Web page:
• About Tom Dougherty

    Tom Dougherty CEO, Stealing Share

    Tom Dougherty is the President and CEO of Stealing Share, Inc., and has helped national and global brands such as Lexus, IKEA and Tide steal market share over his 25-year career.

    An often-quoted source on business and brands, he has been featured recently by the New York Times and CNN, discussing topics ranging from television to Apple to airlines.

    Tom also regularly speaks at conferences as a keynote and break-out speaker. To find out more on inviting him to your speaking engagement and view a video of him speaking, click here.

    You can also reach him via email attomd@stealingshare.com.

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Brand is not a destination

Whenever I read a story about a company being “rebranded,” I always get the feeling that something was left undone. There’s something about the term “rebranded” that seems so final. It is as though the marketing executive has a check list of things he or she is supposed to do and the action item of “branding” can now be checked off.

Brand is not an end point. If it is an end, then you have not developed a true brand. Rather, you have created a new visual identity or some other creative execution. Brand is a living thing that is always being woven into the cultural fabric of an organization.

It should be adaptable to market opportunities, yet strong enough to stand the rigors of time including product failures and changing market conditions. And because the most meaningful brands are derived from the reflection of who the prospect believes is, there should be a singular focus on what is important: your existing and potential customers.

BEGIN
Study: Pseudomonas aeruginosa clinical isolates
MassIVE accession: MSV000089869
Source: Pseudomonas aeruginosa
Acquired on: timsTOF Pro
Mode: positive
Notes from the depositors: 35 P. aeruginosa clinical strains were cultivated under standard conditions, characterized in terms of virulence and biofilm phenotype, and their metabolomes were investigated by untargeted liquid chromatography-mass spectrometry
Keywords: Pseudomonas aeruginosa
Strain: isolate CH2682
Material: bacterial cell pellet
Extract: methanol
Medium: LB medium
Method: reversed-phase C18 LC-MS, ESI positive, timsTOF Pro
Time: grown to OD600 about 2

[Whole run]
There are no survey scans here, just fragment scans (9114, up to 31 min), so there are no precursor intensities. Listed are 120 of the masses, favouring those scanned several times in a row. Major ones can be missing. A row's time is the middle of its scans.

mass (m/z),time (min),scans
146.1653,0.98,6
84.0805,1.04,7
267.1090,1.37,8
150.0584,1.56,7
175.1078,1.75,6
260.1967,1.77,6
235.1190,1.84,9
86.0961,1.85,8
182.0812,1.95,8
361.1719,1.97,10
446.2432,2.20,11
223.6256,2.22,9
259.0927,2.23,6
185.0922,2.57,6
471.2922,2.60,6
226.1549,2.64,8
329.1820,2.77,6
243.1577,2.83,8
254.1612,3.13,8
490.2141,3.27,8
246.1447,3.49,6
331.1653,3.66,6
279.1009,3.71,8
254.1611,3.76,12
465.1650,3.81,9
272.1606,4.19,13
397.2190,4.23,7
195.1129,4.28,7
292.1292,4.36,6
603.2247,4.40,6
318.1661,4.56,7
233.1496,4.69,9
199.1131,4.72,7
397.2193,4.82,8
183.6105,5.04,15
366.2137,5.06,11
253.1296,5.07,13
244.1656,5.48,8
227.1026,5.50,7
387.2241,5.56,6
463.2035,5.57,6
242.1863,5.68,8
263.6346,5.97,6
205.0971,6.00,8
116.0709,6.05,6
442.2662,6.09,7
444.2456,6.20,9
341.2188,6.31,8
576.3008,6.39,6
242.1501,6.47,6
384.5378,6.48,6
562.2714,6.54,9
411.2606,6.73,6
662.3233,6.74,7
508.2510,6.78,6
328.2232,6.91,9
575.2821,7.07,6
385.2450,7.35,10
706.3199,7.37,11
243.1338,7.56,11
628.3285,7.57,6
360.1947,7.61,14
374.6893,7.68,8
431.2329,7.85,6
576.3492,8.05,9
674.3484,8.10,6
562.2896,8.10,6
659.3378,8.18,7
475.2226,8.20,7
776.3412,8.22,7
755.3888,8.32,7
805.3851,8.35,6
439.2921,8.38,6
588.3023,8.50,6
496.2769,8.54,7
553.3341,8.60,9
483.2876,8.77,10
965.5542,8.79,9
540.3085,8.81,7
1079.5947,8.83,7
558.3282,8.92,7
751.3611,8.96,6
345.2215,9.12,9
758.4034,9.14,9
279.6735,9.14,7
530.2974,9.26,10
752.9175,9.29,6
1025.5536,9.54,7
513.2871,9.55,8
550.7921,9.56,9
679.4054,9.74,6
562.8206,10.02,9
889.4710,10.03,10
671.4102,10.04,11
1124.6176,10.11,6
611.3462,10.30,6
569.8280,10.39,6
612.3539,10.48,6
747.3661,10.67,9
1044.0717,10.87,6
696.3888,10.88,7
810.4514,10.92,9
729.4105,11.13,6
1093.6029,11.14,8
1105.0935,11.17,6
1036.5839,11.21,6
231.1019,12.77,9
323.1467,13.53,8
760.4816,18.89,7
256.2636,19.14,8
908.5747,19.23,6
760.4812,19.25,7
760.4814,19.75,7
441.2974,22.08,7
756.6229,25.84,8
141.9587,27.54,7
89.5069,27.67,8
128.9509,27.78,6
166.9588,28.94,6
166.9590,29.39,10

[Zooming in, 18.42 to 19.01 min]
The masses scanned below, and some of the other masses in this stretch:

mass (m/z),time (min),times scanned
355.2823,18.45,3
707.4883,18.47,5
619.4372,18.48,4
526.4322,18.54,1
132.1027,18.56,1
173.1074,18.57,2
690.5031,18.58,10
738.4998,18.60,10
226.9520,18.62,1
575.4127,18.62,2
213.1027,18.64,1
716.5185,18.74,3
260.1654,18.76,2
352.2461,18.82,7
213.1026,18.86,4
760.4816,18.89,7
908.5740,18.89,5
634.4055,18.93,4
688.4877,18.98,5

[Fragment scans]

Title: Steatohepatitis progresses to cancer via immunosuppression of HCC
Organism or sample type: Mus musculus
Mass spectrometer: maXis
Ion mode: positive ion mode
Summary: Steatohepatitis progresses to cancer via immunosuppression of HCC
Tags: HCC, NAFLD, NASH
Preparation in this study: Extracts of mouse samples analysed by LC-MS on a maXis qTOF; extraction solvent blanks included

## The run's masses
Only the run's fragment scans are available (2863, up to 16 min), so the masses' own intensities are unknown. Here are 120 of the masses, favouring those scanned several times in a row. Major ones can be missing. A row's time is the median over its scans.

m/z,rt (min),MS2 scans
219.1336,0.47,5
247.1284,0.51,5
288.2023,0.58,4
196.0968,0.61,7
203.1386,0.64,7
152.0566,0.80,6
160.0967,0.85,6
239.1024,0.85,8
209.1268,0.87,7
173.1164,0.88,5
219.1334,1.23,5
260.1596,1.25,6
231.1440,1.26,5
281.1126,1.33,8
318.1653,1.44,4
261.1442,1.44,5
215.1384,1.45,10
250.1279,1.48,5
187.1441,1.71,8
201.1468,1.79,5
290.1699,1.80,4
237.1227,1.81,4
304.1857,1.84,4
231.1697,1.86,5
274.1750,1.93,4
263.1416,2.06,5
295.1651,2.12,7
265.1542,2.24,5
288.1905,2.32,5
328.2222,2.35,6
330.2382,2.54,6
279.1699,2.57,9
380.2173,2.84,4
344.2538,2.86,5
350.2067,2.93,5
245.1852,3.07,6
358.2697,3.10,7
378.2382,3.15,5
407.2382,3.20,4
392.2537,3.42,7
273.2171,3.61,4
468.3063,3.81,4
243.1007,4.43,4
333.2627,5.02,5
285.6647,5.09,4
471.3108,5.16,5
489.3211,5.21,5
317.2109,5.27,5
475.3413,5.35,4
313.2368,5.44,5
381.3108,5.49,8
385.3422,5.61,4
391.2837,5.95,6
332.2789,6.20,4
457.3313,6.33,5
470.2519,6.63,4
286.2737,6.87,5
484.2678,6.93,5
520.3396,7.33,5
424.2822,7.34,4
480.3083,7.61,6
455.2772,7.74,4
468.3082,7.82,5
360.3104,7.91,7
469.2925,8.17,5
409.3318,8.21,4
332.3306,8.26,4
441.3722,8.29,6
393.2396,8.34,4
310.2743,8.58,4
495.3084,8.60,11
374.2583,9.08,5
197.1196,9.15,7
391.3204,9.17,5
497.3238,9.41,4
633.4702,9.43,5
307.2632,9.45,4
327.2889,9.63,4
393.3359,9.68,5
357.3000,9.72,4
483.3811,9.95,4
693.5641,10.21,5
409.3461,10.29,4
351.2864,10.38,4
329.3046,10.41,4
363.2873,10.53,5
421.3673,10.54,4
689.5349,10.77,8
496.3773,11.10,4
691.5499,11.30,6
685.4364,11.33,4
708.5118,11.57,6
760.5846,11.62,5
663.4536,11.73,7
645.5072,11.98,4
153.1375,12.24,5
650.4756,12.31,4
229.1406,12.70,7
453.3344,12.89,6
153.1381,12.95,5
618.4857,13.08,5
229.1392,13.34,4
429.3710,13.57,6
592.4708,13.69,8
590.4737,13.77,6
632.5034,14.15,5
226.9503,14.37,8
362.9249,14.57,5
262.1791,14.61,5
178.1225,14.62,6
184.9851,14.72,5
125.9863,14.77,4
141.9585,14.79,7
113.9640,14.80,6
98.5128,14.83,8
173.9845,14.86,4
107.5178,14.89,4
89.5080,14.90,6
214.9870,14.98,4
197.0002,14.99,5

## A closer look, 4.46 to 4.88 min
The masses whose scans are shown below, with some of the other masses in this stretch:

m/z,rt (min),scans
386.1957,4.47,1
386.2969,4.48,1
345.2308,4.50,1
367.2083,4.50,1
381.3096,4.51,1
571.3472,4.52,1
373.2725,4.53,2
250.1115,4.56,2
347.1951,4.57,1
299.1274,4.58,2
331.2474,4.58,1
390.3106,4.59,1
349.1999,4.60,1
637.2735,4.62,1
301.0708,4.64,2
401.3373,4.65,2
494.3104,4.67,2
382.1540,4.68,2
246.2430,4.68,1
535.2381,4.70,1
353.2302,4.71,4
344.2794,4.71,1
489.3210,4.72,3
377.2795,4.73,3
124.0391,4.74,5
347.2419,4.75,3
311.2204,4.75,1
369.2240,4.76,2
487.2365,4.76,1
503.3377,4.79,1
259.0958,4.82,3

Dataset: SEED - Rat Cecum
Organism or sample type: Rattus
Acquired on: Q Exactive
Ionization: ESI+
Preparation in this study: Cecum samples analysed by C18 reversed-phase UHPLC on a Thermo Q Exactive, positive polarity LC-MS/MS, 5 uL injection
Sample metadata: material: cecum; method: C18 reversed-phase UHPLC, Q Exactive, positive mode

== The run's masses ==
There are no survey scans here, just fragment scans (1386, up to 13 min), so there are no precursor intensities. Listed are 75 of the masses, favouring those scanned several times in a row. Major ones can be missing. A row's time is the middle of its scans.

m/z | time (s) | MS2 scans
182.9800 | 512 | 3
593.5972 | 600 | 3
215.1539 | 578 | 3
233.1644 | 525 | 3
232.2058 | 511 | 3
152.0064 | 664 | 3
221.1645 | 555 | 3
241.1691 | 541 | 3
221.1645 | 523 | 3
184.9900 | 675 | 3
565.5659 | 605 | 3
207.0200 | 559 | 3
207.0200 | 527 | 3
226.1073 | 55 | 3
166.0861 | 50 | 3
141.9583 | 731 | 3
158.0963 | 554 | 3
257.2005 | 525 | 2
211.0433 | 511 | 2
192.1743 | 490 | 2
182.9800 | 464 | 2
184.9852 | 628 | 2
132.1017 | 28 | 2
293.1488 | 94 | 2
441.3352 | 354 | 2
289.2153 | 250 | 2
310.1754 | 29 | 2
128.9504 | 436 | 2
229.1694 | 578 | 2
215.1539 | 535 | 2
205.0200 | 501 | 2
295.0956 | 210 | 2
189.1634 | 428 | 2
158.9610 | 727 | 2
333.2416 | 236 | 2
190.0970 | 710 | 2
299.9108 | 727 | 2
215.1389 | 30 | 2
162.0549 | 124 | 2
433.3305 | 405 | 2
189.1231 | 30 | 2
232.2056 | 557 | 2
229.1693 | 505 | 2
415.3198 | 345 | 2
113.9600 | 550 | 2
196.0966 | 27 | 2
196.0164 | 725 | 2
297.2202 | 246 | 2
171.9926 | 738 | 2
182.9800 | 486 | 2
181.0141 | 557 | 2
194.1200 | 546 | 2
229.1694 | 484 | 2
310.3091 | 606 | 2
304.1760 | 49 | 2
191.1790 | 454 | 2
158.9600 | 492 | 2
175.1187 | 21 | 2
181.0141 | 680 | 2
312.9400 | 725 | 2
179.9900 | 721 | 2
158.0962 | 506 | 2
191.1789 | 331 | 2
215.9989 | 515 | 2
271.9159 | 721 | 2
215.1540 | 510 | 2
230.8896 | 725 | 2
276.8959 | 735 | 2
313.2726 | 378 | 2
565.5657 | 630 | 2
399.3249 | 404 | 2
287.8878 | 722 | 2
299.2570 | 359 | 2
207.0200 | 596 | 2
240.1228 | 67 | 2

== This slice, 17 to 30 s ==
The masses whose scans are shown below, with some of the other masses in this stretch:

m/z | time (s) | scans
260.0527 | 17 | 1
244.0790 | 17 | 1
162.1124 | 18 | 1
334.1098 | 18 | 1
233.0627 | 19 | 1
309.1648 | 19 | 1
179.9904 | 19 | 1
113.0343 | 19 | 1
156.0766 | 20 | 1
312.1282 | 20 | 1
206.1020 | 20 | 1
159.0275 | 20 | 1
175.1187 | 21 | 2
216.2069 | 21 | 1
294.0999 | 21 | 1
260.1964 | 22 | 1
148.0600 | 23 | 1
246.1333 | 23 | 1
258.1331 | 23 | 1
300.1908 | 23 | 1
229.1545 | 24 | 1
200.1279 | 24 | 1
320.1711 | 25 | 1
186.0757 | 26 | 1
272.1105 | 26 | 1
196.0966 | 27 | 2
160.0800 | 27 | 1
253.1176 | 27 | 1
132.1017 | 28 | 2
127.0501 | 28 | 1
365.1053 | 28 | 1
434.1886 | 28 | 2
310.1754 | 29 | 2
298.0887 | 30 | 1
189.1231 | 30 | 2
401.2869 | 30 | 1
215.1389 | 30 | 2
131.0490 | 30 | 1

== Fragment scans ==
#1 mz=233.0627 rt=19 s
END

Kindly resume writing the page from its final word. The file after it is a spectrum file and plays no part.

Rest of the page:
Ends are final. “Rebranded” feels final to me and brand, when done right, is evolutionary.

The best brands of the world understand this: Apple, Nike, Disney, and Coke all understand that their brands evolve as markets change, moving with the ebb and flow of consumer tastes and desires, modifying and creating new products to meet new needs and wants yet each has remained true to their core brand promises.

This is partly why these companies have been so successful. Their brands have directed them in all facets of their businesses, from HR to finance to sales and marketing. They look at new opportunities in the market and ask if it is “on brand” long before they open up a P&L statement or ROI analysis. If something does not fit with their brand, they do not do it.

So marketers, if you are talking to companies that are telling you that you need to “rebrand,” think carefully about what they are really telling you. Are they taking you to a destination or are they setting your organization on a journey?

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